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Jul 25, 2014 pic - organic cornCopyright© 2014 All Rights Reserved.

My family tries to be conscious about what we eat but there’s a limit to our clarity of what’s good for us amidst the confusion of all the information that is out there about what we should and shouldn’t eat and all the intricacies of all those details.

The reality is, arsenic has been found in rice. But, which rice grains are better? Which are worse? There’s BPA lining tin cans but is it only found in tin cans? There’s BHT in a ton of cereals, but which cereals?

Then, you hit the topic of GMO and my brain goes into a tornado of confusion with a capital C. I mean, there’s genetically modified food and then there’s non GMO foods but where does organic fit into all of this? Are organic foods automatically not GMO?
*head scratch*

Correction: *severe head scratching*

What’s up with GMO?

Truth of the matter is, I don’t know. Sure, I know the basics about genetically modified foods and I’d prefer to avoid them if at all possible but do I know all the details?


And for good reason. pic - nectarineI decided to go to some reputable online sources to learn some more details about this whole GM process. I’ve included the links below so you can do a little research for yourself.

Both the FDA and Health Canada website go into extended detail about definitions and the processes that go into labeling foods. As I did the research, I became even more confused. Did you know there’s a different between ‘genetically modified’ versus ‘genetically engineered’?

Yeah…I didn’t either.

As I did my digging, one thing became apparent: it looks as though there are certain crops like corn and soybean that are more likely to be genetically modified… and canola oil?

Forget it.

So, that’s one lesson I learned amidst the confusion: be aware of which plants tend to be more GM’d. Then make careful decisions about what you want to buy if those plants are involved.

What’s the Connection with Organic? pic - strawberriesWell, I finally found a source that is extremely thorough and will probably take me another week to figure out but it’s a good one. The one thing I immediately learned is that both the United States and Canada regulations “do NOT allow companies to label products “100% / Certified Organic” if they contain genetically modified foods.” (source:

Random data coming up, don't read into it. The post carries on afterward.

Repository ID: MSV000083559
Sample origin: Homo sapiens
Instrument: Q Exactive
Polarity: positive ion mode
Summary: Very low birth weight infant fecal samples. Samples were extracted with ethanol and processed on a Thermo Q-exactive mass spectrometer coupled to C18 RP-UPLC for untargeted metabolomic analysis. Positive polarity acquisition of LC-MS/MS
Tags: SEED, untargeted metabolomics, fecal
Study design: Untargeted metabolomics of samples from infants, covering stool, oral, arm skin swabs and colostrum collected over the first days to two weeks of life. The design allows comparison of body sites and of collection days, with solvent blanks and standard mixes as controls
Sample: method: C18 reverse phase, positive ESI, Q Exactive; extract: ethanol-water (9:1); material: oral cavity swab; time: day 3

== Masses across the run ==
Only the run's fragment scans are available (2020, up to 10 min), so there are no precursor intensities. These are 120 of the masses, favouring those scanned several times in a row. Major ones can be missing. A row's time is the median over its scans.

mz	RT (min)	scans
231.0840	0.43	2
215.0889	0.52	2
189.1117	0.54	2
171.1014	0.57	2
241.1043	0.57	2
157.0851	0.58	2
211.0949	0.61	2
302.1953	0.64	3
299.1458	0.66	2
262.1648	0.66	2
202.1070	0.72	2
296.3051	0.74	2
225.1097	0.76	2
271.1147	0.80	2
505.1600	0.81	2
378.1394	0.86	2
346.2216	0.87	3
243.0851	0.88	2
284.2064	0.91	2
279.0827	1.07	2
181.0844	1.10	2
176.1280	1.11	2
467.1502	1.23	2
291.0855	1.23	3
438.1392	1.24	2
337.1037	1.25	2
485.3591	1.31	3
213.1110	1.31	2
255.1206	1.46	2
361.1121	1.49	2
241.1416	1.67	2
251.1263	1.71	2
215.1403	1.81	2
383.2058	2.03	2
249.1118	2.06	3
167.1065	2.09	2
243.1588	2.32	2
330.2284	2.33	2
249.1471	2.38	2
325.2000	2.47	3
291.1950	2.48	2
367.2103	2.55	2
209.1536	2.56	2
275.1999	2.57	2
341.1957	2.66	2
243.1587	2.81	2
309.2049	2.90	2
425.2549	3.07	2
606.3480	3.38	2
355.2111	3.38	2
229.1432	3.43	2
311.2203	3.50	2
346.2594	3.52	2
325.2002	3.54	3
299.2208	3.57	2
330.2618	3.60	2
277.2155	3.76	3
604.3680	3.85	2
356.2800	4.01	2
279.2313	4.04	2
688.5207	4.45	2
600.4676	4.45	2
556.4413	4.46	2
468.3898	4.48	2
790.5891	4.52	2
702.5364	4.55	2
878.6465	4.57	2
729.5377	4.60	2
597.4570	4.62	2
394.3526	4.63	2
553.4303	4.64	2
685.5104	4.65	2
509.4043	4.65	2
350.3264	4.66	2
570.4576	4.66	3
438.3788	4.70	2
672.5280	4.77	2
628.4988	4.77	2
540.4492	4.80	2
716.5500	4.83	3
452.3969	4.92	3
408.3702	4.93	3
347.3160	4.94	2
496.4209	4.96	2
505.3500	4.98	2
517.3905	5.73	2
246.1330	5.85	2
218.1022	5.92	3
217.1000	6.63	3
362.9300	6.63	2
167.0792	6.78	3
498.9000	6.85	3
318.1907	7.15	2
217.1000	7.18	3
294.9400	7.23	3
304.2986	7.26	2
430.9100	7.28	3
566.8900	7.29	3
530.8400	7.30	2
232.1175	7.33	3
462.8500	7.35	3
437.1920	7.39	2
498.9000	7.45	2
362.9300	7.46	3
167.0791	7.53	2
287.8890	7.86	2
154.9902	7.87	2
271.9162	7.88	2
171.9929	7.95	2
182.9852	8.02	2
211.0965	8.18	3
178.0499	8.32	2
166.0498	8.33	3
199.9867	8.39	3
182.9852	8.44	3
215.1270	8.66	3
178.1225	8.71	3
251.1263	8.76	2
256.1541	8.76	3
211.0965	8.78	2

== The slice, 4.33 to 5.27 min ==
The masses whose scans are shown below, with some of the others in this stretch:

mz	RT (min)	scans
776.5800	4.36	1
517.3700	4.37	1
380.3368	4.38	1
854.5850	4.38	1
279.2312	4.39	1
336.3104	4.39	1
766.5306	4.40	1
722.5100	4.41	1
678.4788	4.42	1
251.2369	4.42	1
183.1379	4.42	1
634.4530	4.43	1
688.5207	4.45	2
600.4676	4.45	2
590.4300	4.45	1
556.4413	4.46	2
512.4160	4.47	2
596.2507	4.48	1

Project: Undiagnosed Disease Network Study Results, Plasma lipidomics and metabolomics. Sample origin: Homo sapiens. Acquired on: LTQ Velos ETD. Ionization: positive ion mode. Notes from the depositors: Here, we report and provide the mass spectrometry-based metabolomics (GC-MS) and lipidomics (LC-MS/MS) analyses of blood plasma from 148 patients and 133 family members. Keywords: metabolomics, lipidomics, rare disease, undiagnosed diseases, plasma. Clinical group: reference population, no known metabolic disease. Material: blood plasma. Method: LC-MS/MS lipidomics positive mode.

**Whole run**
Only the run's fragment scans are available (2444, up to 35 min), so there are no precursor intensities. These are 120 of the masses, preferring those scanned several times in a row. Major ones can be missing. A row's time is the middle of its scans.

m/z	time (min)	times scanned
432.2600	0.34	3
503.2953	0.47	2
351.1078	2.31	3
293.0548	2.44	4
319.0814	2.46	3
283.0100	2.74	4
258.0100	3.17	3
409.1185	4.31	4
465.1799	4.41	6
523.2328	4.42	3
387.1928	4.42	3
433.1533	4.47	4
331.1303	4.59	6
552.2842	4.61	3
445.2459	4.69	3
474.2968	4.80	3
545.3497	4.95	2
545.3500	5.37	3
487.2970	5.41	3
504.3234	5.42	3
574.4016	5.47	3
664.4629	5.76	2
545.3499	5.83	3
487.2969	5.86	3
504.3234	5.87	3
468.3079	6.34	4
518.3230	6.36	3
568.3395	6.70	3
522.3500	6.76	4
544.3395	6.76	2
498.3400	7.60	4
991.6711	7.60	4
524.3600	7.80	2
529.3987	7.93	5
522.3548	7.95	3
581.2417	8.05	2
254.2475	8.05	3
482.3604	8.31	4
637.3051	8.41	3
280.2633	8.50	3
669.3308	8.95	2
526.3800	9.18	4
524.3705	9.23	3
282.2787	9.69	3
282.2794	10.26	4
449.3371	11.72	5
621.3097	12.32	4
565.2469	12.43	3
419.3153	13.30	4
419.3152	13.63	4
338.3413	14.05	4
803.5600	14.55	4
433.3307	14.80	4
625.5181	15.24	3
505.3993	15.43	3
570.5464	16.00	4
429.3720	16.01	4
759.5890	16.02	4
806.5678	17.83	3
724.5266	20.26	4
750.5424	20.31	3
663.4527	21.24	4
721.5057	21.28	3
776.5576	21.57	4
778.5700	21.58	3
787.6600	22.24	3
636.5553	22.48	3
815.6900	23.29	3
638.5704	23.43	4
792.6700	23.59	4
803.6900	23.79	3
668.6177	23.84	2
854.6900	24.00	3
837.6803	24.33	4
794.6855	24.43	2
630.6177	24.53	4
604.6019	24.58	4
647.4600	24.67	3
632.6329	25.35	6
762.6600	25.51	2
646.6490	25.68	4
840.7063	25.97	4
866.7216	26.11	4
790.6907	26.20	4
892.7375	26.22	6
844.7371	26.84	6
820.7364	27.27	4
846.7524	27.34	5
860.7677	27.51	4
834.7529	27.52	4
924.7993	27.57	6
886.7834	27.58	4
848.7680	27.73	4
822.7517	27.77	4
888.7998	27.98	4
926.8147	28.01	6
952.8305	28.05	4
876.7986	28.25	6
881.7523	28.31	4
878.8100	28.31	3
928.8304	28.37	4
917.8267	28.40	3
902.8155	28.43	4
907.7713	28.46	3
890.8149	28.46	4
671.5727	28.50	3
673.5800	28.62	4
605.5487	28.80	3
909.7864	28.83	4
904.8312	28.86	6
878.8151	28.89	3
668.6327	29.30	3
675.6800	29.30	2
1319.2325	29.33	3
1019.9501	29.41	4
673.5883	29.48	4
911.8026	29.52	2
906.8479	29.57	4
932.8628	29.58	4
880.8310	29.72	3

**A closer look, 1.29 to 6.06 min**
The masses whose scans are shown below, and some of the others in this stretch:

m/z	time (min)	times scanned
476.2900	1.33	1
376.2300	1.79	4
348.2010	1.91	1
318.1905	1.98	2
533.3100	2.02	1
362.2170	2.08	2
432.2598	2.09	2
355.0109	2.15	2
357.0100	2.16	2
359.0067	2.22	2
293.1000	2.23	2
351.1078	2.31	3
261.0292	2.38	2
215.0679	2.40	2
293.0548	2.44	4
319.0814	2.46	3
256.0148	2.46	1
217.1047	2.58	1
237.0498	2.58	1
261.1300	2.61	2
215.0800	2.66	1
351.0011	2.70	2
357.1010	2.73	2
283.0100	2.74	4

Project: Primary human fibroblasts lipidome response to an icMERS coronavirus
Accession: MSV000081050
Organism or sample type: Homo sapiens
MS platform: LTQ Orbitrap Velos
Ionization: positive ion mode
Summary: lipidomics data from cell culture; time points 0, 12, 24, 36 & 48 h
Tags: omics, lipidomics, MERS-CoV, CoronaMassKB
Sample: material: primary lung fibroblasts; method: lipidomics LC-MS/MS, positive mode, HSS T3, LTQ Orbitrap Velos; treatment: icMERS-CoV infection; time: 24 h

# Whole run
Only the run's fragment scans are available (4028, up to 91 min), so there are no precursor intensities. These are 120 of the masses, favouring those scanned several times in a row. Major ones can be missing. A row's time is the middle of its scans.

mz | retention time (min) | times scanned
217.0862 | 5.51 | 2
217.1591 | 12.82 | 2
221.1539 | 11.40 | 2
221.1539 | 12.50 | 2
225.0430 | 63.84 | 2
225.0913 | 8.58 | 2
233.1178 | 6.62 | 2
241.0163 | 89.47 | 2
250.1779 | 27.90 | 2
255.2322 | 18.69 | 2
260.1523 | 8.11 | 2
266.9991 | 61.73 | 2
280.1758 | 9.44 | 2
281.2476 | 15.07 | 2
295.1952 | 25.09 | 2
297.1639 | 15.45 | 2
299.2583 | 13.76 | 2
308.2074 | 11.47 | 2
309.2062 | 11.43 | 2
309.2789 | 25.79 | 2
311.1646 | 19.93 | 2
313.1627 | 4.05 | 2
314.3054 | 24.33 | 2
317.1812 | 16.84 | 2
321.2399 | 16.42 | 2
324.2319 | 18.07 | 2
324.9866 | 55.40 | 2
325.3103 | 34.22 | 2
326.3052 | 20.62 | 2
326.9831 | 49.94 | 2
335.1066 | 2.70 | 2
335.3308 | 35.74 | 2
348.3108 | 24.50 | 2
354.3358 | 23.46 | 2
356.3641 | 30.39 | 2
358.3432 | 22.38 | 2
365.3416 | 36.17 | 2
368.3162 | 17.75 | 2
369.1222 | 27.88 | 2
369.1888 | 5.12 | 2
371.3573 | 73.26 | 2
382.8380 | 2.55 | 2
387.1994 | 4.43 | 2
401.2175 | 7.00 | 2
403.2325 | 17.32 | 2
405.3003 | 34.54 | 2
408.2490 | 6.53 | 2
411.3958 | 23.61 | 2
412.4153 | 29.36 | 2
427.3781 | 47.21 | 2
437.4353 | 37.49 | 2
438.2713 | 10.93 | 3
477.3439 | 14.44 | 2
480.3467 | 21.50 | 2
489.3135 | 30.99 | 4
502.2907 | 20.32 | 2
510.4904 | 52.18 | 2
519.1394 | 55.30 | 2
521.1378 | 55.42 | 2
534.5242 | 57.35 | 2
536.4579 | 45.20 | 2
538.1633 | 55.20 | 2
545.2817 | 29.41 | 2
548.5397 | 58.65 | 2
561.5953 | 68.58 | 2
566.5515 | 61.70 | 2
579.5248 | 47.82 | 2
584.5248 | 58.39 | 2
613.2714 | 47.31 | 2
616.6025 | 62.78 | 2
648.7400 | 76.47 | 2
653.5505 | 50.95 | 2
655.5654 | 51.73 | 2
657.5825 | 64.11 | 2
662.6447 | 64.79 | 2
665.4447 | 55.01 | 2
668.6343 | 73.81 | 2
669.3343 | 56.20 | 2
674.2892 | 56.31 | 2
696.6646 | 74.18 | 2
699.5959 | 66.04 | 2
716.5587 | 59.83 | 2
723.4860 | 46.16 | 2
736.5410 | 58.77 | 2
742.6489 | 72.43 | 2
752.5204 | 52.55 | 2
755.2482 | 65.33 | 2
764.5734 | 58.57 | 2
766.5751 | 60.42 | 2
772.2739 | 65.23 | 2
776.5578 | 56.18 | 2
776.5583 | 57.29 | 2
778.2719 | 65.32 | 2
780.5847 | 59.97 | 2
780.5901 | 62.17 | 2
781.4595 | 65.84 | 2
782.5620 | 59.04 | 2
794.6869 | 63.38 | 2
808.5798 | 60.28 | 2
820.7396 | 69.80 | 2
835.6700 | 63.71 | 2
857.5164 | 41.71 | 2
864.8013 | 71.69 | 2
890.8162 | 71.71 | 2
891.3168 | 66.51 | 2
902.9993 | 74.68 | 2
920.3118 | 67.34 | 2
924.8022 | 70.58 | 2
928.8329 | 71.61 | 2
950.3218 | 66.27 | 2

This particular post also goes into great detail about the different labels out there, from 100% organic to certified organic to crazy words like ‘usually’ and ‘naturally’.

Final Thoughts:

When all is said and done, I think it’s important for all of us to do our homework, me included. Part of the reason why this post is so vague is because I’m trying to decipher all that I’m reading. Rather than wait until I’ve processed it all I figured it’s better to share the links so we can all do our homework together.

One thing is certain: GM foods are coming to a grocery store near you whether you like it or not. It may be a GM food you’re eating or it could be an ingredient in a product that you’re buying. Thus, it’s up to us to learn more and make more conscious efforts to think twice before buying.

Note to self: rethink my use of corn starch!

Your Homework and mine: visit the links and learn more about all the GM stuff. pic - pearIs Organic Always GMO Free? From

From Health Canada: The Regulation of Genetically Modified Food

From the FDA: Questions & Answers on Food from Genetically Engineered Plants

Side note: the images I’ve used are of foods I’ve bought in the past  but I have NO idea if any of it is non GMO. Sigh…I have a lot of rethinking to do!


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